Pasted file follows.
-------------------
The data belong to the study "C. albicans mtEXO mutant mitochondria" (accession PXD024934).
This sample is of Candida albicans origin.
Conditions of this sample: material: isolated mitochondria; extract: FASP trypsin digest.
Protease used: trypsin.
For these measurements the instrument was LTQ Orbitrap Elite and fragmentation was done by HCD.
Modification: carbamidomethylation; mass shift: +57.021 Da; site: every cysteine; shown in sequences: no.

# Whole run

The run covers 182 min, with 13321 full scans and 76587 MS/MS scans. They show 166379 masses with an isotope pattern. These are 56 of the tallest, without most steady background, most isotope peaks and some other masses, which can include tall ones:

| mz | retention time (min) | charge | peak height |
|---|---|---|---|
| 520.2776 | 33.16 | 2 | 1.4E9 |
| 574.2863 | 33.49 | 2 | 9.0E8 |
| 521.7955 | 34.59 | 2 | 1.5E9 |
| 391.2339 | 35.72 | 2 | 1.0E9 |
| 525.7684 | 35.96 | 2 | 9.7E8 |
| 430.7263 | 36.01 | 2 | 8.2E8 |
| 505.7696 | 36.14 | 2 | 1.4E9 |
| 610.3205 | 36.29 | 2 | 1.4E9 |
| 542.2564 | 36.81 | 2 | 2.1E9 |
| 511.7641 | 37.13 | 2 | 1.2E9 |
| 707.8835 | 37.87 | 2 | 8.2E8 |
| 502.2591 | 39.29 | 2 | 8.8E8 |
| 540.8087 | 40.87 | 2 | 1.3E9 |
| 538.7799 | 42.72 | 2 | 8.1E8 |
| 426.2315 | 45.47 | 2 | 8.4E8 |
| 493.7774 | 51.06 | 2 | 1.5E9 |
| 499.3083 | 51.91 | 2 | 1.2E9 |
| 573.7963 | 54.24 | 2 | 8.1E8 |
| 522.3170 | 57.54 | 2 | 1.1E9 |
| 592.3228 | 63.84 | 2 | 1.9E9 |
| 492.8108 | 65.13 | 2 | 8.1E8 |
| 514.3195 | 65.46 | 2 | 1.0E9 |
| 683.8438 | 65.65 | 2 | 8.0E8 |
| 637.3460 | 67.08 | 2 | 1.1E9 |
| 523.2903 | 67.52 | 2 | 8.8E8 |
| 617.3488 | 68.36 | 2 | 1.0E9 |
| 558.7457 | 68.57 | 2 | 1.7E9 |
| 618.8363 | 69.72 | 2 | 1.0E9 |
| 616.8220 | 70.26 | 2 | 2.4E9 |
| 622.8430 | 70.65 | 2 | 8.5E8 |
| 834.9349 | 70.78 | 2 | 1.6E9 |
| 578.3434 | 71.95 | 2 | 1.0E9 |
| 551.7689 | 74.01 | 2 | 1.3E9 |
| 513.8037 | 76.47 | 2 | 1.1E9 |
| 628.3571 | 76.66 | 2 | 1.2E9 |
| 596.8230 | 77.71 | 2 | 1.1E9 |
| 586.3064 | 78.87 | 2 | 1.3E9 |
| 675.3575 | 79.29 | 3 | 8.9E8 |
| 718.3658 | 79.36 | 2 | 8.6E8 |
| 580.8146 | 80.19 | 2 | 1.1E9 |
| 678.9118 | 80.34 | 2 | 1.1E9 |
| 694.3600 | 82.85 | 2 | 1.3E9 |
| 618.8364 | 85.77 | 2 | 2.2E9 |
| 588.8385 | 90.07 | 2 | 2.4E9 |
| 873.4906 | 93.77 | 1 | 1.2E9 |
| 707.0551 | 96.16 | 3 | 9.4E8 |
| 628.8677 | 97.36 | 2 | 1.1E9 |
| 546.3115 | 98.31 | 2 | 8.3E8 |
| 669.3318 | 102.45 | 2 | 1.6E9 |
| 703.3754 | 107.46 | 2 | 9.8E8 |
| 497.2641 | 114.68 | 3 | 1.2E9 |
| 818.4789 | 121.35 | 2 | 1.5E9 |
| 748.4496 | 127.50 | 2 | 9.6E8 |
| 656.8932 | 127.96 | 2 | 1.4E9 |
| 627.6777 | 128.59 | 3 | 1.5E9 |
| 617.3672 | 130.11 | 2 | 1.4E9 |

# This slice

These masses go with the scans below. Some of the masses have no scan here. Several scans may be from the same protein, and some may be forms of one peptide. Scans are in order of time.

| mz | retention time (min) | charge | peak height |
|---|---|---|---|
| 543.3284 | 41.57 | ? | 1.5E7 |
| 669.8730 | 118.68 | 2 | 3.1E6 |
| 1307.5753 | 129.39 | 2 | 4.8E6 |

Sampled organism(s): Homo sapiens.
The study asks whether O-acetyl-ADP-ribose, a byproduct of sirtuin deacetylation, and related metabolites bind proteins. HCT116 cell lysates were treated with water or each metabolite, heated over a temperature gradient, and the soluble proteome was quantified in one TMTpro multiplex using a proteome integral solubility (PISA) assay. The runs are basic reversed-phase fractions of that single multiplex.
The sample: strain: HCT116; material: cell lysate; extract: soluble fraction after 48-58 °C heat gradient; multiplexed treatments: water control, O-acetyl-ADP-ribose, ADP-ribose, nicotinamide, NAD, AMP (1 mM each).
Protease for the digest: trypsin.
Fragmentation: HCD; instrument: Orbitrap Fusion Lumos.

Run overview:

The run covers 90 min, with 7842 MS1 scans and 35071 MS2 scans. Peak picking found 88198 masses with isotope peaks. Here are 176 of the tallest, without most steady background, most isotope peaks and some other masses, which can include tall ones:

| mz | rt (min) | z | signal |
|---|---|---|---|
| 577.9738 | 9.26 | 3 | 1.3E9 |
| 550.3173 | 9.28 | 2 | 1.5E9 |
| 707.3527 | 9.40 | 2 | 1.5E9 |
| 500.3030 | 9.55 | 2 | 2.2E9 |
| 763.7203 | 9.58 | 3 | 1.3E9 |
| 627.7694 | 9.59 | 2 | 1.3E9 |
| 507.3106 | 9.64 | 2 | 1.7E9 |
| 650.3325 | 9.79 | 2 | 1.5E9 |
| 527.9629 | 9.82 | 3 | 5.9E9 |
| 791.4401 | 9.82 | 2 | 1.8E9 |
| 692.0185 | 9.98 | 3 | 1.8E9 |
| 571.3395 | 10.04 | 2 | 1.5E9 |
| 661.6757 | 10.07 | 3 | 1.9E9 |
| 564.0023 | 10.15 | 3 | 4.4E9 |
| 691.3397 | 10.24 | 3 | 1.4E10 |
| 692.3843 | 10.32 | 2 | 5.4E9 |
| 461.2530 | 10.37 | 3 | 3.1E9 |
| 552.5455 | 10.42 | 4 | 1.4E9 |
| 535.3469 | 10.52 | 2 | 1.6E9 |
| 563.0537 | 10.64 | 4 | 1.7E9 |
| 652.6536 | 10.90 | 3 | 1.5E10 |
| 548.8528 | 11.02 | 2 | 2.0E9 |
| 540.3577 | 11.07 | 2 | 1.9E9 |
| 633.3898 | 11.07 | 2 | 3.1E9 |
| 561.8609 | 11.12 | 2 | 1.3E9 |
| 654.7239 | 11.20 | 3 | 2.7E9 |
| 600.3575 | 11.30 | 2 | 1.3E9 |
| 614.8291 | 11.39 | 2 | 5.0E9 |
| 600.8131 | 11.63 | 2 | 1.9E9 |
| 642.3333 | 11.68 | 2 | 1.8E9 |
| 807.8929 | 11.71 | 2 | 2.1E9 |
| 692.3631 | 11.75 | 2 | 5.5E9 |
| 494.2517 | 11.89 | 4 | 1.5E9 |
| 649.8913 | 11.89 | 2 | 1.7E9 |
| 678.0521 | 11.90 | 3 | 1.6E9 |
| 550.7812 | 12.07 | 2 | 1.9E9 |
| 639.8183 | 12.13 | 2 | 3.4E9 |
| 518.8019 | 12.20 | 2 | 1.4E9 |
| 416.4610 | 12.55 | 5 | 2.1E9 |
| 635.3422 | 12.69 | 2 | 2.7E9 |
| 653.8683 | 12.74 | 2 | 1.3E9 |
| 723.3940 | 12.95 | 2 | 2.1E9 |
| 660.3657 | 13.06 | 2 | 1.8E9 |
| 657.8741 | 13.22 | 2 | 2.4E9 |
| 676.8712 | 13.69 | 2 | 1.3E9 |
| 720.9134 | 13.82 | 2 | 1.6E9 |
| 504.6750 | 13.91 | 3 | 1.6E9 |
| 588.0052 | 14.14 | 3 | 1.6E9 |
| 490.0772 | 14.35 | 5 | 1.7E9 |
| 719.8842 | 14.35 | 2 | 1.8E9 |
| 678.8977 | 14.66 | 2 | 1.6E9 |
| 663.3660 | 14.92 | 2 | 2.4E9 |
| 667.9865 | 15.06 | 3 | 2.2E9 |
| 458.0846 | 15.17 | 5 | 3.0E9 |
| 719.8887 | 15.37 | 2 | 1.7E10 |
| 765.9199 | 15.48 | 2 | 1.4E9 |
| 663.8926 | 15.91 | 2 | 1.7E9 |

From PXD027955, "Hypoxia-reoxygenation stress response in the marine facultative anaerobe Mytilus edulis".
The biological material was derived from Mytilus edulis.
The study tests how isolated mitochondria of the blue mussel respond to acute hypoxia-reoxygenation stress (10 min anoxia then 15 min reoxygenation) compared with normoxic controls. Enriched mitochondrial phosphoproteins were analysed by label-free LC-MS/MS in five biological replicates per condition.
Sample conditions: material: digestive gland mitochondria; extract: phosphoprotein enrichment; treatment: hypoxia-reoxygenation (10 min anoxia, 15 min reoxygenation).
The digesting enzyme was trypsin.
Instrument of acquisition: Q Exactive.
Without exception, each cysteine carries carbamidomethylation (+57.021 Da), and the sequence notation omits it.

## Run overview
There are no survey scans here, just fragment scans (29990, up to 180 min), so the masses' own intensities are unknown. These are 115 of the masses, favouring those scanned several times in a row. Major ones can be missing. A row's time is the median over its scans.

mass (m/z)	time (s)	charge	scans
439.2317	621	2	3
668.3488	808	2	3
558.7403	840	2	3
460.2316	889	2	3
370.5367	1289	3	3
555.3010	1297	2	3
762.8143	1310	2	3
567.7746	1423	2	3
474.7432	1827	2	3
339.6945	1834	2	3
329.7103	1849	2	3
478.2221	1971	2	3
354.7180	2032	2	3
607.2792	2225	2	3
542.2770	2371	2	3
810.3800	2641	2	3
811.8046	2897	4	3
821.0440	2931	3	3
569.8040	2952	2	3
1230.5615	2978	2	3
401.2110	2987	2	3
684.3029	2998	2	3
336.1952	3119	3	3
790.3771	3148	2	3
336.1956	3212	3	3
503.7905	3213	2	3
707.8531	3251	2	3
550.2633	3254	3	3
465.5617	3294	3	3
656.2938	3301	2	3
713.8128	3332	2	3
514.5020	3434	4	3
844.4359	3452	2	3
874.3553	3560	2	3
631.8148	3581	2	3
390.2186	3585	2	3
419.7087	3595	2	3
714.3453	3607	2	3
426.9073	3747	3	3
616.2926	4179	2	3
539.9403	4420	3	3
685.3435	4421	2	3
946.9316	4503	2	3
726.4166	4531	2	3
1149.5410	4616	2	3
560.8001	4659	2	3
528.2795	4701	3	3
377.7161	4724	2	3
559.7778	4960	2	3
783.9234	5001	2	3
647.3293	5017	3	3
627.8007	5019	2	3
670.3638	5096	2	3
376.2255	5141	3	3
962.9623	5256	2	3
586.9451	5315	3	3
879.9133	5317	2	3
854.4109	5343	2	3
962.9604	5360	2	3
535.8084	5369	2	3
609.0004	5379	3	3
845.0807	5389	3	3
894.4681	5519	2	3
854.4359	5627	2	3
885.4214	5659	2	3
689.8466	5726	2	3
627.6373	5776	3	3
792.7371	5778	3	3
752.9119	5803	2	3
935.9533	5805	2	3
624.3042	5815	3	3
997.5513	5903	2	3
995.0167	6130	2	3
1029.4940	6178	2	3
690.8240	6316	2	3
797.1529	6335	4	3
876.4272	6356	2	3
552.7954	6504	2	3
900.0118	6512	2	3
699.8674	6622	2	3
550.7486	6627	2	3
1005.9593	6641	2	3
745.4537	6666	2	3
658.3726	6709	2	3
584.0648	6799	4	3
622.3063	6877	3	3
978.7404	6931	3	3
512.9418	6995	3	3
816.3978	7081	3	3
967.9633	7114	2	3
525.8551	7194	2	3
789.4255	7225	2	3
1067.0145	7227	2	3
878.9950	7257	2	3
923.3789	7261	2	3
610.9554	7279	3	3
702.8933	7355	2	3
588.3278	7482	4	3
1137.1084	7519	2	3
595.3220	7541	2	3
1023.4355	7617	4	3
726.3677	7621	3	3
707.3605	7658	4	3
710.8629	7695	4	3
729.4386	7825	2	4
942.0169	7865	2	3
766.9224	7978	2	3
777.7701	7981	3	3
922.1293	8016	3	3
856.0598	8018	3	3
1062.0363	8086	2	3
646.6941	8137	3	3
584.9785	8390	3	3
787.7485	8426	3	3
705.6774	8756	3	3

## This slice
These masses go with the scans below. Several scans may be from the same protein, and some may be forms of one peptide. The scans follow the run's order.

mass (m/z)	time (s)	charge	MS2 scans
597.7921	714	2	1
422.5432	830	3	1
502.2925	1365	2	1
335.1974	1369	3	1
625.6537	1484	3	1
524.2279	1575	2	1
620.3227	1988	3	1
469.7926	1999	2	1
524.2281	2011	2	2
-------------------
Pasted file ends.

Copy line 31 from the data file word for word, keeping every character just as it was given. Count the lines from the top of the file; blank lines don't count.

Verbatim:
| 492.8108 | 65.13 | 2 | 8.1E8 |